Recognizing Your Distortions
(from health news on line)
Ten common cognitive distortions appear below. They are based on theories of cognitive therapy expounded by Aaron T. Beck, M.D., which were further refined and brought to popular attention by David D. Burns, M.D. Do any of these distortions resonate with you? Use this list to help make you aware of ingrained negative thought patterns and try to substitute more realistic, positive thoughts.
All or nothing. If you don’t perform flawlessly, you consider yourself a complete failure.
Overgeneralization. One negative event, such as a slight from your spouse or an encounter with a dishonest merchant, fits into an endless pattern of dismaying circumstances and defeat. For example, you might think, "He’s always cold" or "You can’t trust anyone."
Mental filter. One negative episode, such as a rude comment made to you during an otherwise enjoyable evening, shades everything like a drop of food coloring in a glass of water.
Ignoring the positive. Positive input, such as an affectionate gesture or outright praise, just doesn’t count. Self-deprecation deflects all compliments. You might say, "It’s no big deal."
Leaping to conclusions. You draw negative conclusions without checking to see if they have any foundation in fact. You may be mind reading: "My friend seems upset, she must be mad at me." Or you may be fortune telling: "I just know the results of my medical test won’t be good."
Magnification or minimization. You exaggerate potential problems or mistakes until they snowball into a catastrophe (as in the lab results example in Recognizing Your Distortions). Or you minimize anything that might make you feel good, such as appreciation for a kind act you did or the recognition that other people have flaws, too.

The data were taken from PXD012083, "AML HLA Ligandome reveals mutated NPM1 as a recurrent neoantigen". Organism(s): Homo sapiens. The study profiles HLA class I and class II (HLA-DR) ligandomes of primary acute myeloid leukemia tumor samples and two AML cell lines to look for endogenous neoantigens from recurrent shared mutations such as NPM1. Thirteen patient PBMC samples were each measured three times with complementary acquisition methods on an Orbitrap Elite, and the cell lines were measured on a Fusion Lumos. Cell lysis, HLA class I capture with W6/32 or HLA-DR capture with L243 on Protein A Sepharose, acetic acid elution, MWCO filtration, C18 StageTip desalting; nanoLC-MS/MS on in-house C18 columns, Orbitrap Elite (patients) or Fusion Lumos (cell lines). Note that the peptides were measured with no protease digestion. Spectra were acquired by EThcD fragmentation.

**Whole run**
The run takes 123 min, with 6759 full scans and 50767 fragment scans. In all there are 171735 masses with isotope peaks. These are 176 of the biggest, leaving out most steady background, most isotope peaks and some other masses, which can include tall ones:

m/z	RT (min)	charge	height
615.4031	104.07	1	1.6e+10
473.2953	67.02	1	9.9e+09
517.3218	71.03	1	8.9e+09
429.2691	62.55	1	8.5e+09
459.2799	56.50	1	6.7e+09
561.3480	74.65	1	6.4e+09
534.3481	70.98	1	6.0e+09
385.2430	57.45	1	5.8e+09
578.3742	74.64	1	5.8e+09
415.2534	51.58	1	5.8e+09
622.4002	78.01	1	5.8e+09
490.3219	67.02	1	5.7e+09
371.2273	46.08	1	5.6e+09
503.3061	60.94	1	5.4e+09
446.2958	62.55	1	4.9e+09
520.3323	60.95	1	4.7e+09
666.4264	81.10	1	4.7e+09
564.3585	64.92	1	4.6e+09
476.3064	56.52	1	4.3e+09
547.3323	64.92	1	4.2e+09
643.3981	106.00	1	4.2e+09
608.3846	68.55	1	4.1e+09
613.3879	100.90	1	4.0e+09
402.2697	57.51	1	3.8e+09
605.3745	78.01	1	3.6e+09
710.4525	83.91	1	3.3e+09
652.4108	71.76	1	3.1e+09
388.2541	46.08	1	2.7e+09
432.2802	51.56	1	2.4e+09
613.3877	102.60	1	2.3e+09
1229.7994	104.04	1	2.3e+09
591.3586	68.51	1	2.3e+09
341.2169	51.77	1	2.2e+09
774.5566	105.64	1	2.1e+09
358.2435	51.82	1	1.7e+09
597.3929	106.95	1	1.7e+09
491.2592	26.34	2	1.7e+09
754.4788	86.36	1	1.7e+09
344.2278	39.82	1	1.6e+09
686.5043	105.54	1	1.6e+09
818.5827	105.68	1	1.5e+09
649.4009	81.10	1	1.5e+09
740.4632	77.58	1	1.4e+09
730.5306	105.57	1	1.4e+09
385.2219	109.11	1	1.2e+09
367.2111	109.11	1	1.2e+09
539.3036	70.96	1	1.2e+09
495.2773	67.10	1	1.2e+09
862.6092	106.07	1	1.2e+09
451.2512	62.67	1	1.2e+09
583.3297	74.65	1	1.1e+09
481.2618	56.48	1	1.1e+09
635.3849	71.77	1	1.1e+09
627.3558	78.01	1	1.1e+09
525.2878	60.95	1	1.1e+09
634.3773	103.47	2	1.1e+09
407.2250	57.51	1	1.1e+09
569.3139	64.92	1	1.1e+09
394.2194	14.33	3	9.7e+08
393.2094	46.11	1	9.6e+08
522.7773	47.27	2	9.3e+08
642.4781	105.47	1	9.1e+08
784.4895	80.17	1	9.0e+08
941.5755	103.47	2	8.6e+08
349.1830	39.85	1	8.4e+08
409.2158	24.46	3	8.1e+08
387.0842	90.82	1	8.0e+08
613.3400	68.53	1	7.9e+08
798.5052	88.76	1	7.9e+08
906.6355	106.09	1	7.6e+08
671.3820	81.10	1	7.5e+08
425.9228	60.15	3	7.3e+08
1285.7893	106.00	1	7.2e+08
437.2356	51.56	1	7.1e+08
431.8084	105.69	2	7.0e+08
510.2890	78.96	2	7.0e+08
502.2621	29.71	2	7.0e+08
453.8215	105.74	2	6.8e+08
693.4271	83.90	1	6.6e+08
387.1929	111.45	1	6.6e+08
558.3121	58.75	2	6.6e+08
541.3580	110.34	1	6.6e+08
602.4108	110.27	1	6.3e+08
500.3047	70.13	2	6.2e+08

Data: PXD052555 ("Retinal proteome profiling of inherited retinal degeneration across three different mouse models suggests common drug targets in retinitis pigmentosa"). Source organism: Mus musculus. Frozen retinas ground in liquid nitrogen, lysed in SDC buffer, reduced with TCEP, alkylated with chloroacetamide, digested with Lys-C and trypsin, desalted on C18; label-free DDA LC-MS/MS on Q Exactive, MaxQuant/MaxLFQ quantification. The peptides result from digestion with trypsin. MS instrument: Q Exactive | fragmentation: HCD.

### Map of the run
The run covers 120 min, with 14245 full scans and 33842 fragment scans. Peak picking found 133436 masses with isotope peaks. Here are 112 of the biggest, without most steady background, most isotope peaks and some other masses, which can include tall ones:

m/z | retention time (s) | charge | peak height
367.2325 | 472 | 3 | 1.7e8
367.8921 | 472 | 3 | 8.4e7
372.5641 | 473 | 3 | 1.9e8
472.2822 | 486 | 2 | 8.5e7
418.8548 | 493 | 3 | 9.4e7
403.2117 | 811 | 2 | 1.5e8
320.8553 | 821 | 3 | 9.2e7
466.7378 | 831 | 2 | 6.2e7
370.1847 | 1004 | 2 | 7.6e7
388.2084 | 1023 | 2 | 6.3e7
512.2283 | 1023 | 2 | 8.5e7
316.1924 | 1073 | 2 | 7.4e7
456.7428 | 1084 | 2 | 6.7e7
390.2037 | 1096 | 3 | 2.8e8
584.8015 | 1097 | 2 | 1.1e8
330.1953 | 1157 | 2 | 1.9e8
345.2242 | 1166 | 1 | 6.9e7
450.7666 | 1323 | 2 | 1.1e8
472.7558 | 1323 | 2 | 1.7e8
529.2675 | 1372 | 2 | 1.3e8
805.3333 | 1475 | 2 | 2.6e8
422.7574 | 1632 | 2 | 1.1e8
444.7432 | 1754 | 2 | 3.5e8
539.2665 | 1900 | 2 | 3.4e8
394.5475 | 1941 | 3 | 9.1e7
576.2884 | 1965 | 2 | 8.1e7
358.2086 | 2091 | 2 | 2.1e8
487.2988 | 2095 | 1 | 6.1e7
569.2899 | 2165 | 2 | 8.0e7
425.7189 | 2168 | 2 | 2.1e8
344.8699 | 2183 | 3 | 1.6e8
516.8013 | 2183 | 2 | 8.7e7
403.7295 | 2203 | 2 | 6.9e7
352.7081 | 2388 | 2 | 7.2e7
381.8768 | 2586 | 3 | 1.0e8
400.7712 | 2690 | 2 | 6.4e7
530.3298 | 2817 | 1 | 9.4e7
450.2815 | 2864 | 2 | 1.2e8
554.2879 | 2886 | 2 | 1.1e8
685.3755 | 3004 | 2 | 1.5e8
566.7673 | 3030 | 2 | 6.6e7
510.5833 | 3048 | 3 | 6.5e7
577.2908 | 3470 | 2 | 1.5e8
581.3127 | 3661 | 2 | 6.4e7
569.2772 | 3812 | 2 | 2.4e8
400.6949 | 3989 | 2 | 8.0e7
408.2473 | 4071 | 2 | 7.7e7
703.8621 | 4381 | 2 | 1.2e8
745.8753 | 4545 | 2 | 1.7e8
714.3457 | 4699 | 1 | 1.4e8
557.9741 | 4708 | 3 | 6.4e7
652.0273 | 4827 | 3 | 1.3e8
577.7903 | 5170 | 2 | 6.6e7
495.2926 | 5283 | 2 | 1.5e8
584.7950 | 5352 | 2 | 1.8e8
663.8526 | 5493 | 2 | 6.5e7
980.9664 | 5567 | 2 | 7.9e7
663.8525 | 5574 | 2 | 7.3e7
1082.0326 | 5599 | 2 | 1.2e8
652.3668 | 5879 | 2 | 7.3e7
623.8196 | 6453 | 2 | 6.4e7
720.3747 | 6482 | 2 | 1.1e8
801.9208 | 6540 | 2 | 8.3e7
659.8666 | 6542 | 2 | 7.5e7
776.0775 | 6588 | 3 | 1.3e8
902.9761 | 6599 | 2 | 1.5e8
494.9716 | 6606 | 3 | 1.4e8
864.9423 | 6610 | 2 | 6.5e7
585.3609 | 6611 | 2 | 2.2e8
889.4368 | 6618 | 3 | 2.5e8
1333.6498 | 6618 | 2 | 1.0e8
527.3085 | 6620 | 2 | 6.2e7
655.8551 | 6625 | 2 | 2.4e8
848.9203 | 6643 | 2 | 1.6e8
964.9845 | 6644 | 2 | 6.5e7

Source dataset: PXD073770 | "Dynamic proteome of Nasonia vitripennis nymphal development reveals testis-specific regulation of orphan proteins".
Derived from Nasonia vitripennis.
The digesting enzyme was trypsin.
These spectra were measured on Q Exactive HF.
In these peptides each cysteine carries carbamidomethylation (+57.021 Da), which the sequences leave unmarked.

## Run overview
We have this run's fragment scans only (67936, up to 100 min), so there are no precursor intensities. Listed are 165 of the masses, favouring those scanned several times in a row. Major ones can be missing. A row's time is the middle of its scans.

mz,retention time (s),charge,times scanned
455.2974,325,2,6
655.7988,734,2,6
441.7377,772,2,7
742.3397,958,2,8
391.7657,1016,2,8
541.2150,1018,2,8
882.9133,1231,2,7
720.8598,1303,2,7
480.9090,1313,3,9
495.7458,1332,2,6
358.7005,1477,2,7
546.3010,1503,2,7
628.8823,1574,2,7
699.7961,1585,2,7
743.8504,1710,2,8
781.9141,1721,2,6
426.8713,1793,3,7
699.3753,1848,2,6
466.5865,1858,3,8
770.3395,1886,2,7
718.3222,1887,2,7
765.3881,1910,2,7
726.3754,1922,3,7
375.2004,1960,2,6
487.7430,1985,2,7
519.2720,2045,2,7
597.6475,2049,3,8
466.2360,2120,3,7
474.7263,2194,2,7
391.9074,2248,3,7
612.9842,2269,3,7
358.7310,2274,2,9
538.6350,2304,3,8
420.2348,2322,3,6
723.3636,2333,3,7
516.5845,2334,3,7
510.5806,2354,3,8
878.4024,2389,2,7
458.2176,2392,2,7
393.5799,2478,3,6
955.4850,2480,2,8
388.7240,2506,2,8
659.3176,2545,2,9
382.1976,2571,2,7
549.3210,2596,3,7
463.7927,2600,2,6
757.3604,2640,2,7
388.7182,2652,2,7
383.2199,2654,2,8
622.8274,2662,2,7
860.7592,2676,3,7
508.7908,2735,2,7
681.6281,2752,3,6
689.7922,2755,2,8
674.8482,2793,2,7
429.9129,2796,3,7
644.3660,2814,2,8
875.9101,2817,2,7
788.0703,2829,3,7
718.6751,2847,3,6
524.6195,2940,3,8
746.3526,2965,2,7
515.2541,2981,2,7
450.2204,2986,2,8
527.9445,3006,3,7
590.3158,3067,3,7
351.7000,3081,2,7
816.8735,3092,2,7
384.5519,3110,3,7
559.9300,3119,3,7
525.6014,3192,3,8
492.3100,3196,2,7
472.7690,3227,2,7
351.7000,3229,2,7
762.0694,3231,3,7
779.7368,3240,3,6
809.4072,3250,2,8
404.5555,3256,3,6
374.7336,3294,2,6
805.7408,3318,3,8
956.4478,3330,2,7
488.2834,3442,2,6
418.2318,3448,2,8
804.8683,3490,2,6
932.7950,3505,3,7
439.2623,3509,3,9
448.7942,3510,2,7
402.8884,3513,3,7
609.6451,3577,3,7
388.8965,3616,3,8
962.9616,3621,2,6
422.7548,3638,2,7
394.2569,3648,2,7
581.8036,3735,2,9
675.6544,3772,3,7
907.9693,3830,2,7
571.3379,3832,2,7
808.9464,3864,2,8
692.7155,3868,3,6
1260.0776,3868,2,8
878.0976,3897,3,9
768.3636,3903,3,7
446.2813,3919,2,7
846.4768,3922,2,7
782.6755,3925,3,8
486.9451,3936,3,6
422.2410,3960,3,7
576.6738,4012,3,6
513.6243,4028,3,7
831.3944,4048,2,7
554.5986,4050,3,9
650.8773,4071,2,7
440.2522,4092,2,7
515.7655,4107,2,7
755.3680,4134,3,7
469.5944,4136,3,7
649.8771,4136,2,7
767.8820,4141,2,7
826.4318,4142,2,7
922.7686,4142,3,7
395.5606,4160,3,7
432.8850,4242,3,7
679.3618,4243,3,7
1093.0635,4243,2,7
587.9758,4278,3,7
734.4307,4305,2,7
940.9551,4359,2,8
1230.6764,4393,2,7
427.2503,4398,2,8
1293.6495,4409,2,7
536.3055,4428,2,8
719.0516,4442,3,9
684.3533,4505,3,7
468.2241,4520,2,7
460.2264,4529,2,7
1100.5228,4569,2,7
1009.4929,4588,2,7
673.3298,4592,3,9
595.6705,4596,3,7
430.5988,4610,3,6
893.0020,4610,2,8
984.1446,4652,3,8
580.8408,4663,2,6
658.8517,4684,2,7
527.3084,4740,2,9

Emotional reasoning. You feel sure that your negative, emotional view of a situation reflects hard and fast truth. For example: "My husband drops his socks on the floor just to aggravate me."
"Should" statements. You adhere to a rigid set of beliefs and internal rules about what you "should" be doing and feel guilty when you don’t stay the course.
Labeling. Rather than describe a mistake or challenge in your life, you label yourself negatively: "I’m a screw-up." When another person’s behavior bothers you, you pin a global label on him or her: "She’s so controlling."
Personalization. You blame yourself for triggering a negative event that occurred for complex reasons or for something that was largely out of your control. "If I had taken care of myself properly, I never would have gotten cancer."
Other clues can also help you identify distorted thinking. Sentences that include the words "must," "should," "ought," "always," and "never" are often harsher than necessary and reflect rigid thinking that could stand to be softened.